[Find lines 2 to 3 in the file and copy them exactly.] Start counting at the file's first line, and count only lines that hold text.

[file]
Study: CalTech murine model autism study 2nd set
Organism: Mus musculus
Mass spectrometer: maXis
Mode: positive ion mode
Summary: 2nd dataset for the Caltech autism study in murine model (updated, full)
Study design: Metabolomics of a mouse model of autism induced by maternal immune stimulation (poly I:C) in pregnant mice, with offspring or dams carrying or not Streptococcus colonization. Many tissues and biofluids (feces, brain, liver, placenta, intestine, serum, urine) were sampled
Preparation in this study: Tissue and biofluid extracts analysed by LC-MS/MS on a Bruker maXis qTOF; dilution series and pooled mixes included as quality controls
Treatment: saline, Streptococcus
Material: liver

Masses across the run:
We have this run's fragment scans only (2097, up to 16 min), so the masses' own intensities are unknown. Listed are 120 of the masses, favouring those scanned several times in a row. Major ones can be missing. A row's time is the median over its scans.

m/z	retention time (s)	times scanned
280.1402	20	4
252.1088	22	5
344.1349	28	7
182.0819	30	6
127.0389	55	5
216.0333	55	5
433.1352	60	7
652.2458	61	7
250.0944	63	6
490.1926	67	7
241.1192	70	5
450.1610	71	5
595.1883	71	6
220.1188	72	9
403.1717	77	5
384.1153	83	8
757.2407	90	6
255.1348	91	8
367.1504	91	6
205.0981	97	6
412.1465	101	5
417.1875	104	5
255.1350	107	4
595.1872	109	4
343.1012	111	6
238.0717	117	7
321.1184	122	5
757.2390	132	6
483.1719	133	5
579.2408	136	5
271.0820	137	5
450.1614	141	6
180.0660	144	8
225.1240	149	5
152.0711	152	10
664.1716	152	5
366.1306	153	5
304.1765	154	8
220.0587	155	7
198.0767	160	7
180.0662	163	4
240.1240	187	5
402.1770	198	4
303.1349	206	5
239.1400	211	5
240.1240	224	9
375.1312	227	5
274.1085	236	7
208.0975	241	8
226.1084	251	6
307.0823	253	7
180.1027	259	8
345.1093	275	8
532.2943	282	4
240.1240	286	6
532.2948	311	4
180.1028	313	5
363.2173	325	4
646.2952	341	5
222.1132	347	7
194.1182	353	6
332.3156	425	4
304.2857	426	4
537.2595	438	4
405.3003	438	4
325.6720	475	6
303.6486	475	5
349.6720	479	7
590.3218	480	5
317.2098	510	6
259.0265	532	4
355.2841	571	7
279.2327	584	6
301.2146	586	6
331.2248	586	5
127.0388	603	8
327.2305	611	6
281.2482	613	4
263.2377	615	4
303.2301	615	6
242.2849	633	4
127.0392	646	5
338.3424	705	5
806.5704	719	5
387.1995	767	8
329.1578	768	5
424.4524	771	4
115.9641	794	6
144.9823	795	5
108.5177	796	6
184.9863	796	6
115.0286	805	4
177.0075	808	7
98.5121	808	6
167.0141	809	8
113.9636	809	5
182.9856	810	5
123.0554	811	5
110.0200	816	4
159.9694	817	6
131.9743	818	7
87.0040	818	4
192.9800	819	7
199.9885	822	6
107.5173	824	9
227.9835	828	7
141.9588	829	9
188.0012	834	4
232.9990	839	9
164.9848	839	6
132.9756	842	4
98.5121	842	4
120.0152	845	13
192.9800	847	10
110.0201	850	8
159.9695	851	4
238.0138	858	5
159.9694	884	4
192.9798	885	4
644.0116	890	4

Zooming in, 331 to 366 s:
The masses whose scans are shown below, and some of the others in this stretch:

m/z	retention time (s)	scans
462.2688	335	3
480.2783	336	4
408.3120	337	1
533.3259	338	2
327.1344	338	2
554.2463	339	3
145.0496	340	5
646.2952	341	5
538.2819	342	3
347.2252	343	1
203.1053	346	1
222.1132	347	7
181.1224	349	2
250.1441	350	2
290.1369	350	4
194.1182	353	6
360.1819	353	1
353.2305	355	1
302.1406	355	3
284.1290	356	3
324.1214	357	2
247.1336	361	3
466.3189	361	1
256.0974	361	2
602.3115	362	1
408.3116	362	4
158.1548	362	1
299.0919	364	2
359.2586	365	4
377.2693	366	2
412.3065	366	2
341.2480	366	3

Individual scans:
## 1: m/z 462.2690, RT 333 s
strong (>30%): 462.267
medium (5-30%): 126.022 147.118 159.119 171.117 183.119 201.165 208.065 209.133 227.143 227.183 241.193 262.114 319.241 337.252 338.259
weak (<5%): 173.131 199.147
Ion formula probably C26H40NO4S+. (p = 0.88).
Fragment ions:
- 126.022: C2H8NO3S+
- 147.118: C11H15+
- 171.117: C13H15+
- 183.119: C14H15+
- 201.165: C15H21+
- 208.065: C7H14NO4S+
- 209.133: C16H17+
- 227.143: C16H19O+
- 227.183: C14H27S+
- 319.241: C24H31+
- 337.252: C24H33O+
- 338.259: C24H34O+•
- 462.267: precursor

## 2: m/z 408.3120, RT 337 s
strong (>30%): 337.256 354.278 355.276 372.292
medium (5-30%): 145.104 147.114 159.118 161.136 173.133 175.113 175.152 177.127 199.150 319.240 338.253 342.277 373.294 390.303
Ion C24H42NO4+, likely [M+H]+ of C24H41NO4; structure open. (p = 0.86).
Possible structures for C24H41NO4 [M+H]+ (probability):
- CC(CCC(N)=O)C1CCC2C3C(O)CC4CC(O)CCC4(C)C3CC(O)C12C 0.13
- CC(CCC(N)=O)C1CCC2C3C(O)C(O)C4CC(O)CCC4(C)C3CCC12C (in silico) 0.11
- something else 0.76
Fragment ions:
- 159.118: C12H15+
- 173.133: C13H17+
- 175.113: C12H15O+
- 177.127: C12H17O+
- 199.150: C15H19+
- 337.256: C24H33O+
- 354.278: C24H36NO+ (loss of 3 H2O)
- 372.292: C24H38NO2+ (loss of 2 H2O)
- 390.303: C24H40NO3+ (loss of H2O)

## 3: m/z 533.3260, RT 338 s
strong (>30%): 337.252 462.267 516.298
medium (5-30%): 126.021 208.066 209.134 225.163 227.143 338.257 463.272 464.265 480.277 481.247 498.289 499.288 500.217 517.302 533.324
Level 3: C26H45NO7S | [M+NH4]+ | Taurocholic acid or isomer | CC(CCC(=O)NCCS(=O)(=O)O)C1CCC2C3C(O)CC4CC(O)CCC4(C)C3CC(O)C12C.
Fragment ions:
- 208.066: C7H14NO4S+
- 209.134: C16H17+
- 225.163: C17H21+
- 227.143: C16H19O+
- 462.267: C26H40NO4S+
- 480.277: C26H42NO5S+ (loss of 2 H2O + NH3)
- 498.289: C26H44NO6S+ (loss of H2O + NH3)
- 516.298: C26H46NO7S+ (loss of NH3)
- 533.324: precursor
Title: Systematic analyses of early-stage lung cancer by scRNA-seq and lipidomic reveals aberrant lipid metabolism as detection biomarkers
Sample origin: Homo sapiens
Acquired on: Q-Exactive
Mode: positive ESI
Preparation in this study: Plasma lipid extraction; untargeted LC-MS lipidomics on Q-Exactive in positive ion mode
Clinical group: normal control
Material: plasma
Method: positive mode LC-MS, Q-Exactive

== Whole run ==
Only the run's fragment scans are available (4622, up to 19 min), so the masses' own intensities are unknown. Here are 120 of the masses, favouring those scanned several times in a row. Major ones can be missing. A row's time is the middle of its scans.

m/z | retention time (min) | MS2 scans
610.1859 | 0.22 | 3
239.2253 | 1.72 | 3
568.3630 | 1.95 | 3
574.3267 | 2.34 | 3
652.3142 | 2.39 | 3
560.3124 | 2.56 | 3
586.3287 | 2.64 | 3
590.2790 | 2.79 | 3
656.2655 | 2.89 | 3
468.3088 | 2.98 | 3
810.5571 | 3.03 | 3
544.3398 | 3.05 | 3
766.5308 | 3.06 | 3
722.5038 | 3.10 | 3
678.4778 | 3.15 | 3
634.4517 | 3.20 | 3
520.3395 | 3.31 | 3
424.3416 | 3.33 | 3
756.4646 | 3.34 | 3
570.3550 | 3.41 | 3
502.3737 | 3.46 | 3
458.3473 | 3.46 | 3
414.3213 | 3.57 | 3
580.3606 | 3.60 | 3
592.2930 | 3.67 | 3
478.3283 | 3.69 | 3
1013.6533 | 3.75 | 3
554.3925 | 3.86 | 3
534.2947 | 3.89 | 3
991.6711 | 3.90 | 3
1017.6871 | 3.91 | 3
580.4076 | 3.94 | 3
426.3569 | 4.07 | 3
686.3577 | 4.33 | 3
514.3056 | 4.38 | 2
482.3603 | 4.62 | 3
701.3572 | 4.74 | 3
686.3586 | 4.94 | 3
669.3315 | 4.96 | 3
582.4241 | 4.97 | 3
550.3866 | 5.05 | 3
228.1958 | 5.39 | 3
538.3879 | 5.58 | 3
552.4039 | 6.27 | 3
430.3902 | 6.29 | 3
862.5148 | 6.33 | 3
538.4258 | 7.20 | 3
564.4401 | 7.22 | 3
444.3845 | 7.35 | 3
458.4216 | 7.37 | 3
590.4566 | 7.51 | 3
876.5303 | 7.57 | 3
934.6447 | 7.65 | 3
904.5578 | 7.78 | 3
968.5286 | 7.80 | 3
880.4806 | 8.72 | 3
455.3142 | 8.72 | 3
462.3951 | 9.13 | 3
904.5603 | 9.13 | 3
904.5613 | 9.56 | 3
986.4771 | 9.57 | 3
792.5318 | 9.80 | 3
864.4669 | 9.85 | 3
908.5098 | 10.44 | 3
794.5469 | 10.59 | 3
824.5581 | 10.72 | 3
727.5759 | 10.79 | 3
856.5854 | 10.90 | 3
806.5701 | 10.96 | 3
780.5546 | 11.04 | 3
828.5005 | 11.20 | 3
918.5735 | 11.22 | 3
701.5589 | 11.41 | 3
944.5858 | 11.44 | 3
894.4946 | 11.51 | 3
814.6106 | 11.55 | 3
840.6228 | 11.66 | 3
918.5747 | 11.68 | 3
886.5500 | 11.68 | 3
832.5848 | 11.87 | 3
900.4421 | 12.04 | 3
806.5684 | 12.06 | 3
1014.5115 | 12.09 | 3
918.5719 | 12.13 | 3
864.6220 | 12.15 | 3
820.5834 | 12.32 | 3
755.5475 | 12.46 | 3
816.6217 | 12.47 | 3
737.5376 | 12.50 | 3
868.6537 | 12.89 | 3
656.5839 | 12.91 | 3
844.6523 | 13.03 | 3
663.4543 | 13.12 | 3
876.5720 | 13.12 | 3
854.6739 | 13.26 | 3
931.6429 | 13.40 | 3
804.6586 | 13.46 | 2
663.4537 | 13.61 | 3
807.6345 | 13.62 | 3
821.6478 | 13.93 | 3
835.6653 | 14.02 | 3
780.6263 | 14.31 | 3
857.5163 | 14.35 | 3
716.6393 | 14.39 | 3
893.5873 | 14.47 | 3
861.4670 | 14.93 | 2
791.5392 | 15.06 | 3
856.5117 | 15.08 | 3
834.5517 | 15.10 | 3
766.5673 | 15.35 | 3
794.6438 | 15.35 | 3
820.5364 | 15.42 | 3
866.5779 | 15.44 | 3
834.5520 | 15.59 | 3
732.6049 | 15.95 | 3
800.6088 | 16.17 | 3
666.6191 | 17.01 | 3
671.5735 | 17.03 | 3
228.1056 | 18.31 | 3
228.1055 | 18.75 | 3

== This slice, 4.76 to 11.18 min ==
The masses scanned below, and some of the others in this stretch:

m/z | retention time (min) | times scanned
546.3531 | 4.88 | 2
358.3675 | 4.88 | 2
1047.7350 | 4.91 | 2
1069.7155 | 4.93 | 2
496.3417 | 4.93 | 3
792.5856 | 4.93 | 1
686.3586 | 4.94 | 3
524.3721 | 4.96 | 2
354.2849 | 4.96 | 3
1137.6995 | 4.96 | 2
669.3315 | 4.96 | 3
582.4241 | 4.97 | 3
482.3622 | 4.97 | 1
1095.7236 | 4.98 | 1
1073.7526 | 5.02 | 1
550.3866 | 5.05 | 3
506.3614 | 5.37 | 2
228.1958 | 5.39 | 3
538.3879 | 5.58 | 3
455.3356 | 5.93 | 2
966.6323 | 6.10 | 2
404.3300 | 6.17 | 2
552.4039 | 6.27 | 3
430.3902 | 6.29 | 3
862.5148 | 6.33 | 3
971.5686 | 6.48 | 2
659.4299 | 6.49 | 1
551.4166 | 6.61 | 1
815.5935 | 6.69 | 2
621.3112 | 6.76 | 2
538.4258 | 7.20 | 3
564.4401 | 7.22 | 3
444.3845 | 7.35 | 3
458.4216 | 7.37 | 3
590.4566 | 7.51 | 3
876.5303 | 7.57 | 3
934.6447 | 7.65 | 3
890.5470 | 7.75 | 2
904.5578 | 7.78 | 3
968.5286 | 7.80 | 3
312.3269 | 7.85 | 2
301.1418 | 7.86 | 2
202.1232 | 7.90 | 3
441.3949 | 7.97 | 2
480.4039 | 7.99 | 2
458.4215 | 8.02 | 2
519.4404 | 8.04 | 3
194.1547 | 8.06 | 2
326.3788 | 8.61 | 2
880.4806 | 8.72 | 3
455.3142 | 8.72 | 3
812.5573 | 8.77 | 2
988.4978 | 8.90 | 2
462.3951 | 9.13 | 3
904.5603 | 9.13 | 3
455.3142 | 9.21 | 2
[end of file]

Organism: Mus musculus
Mass spectrometer: maXis